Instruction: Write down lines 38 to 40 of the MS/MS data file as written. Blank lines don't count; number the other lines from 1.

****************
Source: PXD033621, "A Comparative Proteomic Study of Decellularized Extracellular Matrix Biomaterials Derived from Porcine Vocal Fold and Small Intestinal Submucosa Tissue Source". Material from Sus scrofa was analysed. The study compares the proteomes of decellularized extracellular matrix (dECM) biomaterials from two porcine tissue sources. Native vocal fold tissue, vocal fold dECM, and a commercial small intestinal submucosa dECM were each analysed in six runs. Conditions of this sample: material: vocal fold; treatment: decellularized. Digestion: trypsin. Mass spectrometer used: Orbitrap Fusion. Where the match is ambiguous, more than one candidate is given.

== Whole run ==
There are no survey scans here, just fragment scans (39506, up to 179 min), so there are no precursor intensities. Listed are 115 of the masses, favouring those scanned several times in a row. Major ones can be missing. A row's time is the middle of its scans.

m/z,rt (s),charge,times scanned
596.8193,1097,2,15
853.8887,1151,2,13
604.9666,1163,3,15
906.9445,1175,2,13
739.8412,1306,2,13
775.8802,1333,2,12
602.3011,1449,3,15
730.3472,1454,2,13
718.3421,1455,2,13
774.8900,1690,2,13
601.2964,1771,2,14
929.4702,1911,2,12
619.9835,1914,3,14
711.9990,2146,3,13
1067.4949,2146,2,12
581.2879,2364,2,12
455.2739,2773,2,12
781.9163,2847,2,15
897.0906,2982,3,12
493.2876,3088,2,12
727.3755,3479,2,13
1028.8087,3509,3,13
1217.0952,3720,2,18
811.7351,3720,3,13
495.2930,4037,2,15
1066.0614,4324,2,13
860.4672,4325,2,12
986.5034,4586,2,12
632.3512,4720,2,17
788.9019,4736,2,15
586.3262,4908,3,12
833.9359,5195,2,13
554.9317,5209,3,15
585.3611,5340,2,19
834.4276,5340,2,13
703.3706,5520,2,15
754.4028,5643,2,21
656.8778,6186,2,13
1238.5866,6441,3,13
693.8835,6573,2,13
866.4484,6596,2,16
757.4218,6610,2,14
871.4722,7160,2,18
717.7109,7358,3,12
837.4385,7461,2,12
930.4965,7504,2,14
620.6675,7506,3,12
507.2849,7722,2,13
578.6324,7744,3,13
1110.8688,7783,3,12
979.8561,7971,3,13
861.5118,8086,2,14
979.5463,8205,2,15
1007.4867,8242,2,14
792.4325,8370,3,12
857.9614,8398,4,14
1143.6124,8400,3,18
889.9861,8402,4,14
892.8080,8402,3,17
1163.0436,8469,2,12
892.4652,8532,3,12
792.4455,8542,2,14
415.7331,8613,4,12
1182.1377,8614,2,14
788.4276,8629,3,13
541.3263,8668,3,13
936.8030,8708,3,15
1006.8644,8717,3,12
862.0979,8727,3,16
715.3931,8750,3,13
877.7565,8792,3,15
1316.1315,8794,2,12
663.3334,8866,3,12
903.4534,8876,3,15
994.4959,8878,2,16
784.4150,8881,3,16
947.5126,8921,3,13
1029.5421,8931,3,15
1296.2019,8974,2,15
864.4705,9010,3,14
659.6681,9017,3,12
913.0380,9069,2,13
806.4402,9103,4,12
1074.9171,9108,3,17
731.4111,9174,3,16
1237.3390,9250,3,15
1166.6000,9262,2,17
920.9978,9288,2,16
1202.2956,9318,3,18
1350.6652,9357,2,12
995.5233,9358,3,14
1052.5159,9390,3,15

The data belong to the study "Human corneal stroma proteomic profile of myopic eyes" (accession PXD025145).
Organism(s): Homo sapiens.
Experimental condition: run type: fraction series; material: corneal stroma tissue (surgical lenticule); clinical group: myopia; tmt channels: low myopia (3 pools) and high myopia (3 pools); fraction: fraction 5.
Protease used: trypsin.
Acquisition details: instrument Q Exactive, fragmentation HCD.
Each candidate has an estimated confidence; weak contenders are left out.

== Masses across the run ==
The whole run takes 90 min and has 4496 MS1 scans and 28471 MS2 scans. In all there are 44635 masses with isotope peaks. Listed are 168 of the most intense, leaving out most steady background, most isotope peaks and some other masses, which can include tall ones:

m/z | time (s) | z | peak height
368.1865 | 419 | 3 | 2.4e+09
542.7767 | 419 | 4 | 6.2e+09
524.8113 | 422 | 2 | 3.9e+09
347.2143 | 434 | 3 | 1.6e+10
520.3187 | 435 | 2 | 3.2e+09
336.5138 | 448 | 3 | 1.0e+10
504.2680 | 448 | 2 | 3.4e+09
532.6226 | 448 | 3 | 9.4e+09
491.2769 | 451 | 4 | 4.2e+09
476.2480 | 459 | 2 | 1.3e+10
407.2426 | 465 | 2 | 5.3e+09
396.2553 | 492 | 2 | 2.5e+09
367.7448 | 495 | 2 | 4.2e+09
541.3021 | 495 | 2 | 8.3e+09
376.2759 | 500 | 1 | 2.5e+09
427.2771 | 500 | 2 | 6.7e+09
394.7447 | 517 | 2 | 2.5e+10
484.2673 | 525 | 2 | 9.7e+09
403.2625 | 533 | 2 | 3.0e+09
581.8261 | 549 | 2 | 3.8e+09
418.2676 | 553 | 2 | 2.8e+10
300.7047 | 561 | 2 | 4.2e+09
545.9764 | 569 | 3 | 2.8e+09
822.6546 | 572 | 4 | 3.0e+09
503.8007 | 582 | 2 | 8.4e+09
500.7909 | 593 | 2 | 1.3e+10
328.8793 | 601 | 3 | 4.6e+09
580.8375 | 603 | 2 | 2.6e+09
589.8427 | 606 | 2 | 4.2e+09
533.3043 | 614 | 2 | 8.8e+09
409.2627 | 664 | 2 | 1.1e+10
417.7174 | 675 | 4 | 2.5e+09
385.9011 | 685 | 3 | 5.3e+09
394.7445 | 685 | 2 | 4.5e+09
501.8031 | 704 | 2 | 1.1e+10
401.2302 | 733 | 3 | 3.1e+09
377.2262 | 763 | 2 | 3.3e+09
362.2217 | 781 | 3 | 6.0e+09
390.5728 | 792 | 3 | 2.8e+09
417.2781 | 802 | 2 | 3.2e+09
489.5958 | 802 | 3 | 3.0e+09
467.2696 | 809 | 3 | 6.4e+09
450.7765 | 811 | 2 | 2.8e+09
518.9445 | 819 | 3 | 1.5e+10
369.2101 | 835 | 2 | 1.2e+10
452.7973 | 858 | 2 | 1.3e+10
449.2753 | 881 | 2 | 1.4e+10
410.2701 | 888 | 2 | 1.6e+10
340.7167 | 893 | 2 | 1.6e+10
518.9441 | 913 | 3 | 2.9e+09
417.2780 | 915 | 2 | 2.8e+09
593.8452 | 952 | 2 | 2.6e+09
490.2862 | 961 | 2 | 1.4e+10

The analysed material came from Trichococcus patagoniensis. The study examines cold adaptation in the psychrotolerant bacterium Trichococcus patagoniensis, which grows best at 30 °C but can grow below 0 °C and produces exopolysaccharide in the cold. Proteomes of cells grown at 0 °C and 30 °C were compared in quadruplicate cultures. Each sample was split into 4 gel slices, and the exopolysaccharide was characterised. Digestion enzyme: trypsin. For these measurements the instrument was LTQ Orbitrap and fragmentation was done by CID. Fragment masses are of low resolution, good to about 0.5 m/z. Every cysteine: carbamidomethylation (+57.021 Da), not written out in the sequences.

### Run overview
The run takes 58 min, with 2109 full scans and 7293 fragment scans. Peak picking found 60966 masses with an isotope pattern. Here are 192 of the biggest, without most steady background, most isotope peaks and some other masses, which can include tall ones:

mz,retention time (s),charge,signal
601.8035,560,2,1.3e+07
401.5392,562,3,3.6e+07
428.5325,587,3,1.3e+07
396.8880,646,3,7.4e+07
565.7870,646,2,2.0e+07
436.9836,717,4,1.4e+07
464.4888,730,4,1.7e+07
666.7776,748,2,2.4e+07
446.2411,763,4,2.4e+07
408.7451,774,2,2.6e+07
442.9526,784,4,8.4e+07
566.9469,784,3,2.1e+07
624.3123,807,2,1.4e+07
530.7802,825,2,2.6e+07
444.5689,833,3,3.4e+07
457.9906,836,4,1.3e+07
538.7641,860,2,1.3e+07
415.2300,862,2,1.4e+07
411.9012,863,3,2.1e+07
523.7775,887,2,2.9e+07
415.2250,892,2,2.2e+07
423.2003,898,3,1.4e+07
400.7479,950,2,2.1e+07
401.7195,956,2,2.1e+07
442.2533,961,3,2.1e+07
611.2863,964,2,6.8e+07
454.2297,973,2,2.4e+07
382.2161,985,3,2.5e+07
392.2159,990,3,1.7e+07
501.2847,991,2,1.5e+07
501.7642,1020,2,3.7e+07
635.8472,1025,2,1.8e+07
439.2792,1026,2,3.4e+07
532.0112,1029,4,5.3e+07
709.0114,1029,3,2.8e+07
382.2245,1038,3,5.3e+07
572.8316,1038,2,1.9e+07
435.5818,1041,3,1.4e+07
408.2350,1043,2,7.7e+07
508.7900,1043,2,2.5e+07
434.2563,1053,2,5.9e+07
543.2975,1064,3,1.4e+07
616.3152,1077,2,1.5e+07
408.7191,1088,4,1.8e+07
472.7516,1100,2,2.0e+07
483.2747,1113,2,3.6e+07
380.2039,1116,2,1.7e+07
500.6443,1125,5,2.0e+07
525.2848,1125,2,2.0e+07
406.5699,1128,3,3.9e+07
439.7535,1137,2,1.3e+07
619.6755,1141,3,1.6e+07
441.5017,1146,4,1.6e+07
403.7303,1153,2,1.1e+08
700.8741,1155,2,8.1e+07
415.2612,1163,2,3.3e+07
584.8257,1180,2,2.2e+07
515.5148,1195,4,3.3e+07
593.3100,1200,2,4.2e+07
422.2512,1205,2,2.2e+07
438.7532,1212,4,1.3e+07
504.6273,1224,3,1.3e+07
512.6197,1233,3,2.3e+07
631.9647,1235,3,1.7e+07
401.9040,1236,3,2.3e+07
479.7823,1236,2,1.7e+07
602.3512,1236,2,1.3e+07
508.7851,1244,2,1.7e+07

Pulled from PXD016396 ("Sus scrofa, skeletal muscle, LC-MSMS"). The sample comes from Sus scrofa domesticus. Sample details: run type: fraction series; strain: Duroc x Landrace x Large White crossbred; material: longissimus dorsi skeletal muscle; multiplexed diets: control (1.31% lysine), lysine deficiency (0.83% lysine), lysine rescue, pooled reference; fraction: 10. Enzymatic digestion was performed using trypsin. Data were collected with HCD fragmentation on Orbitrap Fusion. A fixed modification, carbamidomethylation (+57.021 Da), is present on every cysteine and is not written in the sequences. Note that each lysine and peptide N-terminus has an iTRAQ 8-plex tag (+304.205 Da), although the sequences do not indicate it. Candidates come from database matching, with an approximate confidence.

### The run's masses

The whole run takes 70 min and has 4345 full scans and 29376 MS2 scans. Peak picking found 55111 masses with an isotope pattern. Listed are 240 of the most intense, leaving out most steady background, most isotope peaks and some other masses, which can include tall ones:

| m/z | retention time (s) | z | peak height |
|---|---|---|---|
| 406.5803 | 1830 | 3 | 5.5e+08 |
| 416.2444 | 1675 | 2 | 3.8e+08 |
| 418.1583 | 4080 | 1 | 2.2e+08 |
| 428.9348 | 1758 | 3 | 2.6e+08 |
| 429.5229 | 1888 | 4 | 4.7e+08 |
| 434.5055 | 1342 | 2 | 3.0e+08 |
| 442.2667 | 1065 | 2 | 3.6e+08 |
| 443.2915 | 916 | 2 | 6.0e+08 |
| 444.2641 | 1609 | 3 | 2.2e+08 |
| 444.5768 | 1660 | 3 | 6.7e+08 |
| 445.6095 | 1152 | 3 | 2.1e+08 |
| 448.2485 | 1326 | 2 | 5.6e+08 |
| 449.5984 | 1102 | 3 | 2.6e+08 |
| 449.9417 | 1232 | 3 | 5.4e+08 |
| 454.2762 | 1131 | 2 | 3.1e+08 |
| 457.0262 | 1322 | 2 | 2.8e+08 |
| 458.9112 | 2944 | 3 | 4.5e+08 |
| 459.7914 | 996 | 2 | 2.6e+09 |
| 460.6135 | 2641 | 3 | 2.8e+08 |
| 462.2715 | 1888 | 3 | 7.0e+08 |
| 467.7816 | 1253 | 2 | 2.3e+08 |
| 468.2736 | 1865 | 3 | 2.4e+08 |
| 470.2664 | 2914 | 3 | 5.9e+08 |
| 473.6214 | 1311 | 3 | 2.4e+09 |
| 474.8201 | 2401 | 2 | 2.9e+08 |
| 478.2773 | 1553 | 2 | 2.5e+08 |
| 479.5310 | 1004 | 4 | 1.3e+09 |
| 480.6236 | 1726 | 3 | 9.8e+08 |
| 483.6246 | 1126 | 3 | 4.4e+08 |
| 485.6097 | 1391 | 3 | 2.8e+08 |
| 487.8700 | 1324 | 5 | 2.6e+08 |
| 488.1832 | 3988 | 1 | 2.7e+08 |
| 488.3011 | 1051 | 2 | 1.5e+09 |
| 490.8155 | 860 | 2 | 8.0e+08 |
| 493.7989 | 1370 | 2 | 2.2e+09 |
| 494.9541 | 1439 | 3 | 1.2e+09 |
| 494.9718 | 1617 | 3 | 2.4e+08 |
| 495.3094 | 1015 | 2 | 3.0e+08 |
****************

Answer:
585.3611,5340,2,19
834.4276,5340,2,13
703.3706,5520,2,15